Lack of power is a big obstacle for rural development. but relatively simple cost effective technology makes it possible for any village to generate enough electricity sustainably to provide power for local industry, agriculture and residential needs Decentralized free standing community based energy systems can be cost effective - if they are designed as an integral part of the village development master plan .
Community member who want to run business have the opportunity to receive the best vociational training. Sometimes this may take the form of an interndhip with an existing business. In order to qualify for financial assistance, the budding entrepreneur must complete all training. Even farmers need training - they need the practical skills necessary to transform wasteland into fertile farmland, as well as business skills.
Rural communities have plenty of brilliant hard working people. Often, all they need to succeed is the start up capital, which can often be very small. Farmers also need capital to buy seeds, equipment and related materials for the next planting, and a bank to take payment for their harvest. The communities need capital to make possible infrastructure improvements. Rural communities are generally underserved, and getting micro and meso loans is practically impossible. The GSR Village Banking Net is a low cost low risk solution.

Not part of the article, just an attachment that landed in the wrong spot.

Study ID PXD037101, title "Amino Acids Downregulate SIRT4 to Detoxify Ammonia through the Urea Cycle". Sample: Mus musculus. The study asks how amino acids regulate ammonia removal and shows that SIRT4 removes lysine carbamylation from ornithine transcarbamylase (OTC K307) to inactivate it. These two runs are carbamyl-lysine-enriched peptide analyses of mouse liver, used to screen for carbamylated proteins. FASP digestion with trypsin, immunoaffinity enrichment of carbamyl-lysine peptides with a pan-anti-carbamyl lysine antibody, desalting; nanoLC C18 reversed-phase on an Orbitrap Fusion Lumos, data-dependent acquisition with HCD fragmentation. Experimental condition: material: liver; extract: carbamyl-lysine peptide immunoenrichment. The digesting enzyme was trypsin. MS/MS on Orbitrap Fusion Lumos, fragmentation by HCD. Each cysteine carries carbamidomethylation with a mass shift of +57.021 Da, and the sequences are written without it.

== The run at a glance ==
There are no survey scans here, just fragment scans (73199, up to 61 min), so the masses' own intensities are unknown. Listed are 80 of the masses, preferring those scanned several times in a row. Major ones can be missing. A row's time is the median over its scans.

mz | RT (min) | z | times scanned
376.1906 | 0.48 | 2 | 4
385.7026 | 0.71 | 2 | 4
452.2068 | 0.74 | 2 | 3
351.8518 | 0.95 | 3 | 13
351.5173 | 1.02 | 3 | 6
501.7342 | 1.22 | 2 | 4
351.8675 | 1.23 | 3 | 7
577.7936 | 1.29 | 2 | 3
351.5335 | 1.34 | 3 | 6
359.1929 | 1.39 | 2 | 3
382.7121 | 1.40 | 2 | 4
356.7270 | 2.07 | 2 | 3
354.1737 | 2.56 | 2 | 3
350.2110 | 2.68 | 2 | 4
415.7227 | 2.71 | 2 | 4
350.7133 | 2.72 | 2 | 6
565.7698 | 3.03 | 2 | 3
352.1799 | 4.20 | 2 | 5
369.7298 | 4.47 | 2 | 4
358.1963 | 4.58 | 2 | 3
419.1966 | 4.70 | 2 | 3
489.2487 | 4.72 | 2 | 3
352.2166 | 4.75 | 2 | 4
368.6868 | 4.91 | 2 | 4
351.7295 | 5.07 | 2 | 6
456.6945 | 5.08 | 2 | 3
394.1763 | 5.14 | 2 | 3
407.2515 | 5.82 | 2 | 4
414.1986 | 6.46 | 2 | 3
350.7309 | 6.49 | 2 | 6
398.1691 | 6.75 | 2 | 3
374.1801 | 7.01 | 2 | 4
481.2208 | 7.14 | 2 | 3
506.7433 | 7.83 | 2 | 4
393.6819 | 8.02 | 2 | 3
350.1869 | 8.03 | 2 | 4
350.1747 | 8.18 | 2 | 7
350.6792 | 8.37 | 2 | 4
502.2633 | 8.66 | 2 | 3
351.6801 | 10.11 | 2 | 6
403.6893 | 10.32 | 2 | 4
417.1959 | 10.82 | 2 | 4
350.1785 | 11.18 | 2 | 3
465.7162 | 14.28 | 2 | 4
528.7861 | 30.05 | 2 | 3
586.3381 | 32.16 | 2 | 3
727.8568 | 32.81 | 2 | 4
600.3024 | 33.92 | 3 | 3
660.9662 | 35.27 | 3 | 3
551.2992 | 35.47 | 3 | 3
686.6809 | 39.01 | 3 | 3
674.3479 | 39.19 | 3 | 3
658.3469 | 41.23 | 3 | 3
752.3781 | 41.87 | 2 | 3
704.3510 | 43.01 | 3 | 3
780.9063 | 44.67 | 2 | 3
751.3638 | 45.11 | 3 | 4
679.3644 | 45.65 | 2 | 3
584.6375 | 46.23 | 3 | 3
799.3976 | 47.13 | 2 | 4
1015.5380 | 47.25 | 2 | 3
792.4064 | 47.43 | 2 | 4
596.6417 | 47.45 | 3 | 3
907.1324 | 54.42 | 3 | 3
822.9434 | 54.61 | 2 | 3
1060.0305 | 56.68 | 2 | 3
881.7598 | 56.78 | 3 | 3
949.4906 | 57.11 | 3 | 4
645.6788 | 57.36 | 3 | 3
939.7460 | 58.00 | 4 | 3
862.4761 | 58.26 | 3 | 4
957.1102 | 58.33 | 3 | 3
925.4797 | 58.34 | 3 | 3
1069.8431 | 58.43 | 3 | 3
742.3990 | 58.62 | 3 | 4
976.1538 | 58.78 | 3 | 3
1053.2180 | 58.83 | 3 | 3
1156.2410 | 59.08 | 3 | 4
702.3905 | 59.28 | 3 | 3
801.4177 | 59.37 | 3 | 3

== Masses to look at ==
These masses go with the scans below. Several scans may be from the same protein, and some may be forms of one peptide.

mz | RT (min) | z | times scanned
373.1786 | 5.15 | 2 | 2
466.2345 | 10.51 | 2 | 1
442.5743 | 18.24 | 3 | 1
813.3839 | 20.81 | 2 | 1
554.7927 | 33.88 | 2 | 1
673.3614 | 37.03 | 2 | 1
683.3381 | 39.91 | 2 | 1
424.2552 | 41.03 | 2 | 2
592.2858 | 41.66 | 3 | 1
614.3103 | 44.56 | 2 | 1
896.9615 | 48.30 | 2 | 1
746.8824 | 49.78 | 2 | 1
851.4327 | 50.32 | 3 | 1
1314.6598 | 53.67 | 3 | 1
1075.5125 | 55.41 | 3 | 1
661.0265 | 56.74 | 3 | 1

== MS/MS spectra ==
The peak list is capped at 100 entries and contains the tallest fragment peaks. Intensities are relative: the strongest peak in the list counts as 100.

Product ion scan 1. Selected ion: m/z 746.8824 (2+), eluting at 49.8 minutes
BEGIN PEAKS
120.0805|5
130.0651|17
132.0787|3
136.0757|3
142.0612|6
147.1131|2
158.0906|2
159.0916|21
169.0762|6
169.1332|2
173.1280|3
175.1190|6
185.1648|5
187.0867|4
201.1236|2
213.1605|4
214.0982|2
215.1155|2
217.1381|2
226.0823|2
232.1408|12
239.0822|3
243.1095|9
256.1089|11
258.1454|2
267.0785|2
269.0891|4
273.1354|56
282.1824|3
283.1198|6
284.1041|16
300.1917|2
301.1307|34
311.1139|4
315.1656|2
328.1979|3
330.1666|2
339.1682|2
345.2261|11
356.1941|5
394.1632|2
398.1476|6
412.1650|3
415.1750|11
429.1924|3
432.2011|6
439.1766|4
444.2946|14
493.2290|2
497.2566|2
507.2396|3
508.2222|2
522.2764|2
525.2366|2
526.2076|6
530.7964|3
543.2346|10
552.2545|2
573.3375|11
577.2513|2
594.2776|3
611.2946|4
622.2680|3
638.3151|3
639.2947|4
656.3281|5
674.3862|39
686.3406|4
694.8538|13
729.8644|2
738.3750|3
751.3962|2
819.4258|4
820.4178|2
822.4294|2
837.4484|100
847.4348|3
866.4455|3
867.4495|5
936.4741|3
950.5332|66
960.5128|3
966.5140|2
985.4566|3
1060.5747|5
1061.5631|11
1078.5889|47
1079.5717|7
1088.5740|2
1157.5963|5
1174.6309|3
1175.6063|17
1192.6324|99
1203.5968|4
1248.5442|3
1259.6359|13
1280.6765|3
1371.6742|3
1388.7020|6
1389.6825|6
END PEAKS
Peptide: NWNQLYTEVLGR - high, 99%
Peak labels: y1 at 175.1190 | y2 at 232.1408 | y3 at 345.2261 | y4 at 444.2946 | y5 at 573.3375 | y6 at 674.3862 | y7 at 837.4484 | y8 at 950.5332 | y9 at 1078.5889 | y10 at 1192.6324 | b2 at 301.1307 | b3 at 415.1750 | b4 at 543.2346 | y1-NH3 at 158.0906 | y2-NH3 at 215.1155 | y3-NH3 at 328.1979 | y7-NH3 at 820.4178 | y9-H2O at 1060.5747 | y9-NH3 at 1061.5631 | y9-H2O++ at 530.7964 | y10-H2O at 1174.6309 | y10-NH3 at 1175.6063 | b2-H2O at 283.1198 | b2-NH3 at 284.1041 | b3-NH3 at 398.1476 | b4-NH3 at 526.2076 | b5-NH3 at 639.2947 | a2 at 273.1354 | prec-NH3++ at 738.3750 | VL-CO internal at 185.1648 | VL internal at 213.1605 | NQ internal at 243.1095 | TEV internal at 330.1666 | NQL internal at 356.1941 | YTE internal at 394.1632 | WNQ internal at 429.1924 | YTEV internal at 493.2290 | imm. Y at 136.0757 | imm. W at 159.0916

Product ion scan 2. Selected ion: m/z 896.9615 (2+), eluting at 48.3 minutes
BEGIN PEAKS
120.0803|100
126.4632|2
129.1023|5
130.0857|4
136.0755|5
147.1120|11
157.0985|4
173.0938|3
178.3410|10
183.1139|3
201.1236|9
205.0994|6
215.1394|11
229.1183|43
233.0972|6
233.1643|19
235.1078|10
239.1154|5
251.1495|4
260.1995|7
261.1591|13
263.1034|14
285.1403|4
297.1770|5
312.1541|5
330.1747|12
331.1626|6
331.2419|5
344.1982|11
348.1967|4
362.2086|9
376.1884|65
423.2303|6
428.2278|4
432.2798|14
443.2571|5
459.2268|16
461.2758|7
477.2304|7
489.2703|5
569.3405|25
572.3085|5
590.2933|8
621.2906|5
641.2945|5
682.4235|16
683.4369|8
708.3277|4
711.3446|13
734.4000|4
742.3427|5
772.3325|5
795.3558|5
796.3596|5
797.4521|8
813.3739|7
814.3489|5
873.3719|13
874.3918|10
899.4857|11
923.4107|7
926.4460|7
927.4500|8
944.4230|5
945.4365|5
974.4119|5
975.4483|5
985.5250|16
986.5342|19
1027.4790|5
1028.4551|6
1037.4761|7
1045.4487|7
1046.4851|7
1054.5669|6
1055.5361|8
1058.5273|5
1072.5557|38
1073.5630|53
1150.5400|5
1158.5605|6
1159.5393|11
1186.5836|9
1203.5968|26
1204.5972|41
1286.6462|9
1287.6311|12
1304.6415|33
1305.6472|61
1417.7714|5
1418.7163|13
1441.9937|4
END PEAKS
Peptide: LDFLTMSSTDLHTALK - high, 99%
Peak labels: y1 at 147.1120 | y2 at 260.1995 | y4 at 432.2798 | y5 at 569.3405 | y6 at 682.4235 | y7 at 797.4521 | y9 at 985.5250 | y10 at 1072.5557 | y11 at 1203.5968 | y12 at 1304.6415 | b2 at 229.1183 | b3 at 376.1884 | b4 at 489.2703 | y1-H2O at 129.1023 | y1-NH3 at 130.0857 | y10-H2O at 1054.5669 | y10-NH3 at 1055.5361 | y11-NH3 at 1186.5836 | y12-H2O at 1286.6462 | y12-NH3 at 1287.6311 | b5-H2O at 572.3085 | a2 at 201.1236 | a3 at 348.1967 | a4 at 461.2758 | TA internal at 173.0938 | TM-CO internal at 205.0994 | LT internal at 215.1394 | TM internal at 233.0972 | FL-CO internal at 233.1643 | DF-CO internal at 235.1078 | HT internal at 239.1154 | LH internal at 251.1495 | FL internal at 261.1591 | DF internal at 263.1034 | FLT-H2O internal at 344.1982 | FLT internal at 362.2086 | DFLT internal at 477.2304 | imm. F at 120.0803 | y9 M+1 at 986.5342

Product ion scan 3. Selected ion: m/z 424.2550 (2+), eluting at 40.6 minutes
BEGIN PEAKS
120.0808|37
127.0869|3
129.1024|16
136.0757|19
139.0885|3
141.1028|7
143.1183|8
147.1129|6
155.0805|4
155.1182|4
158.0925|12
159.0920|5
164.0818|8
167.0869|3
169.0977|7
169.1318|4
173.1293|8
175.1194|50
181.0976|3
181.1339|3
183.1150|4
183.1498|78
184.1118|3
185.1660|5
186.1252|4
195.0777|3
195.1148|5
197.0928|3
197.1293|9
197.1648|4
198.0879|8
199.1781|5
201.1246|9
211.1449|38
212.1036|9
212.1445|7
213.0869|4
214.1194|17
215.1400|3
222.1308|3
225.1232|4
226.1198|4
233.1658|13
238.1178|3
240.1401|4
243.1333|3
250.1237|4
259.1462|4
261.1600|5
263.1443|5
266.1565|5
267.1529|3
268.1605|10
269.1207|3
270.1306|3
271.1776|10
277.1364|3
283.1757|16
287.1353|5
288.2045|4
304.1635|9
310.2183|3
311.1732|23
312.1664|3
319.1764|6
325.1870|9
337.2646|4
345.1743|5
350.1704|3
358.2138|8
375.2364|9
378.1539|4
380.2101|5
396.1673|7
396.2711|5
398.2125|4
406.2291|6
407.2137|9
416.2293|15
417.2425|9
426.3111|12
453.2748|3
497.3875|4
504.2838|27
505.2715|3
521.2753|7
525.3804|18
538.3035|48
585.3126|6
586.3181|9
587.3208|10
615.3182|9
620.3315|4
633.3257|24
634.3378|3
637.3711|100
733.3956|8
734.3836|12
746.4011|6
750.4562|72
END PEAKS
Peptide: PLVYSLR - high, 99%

The pilot project in the Democratic Republic of Congo has clearly demonstrated that small farmers can develop and build the solutions which will lead to a better future for their families and communities. Starting in 2005, in a barren valley, and with a staff of only 12 people, the prototype agro-based community in Democratic Republic of Congo now has over 3,500 paid staff, thousands of unpaid volunteers, and harvests over 100 different organically grown crops. Last year, the project’s corn harvest was over 12,000 tons and the rice harvest exceeded 3000 tons. This figure is climbing steadily every year, and work is beginning on 10 more community-based agro cooperatives in the area. Six years ago, 98% of the population in this area was unemployed, and nearly everyone was facing starvation. Now, the province is making steady progress towards its goal of full employment.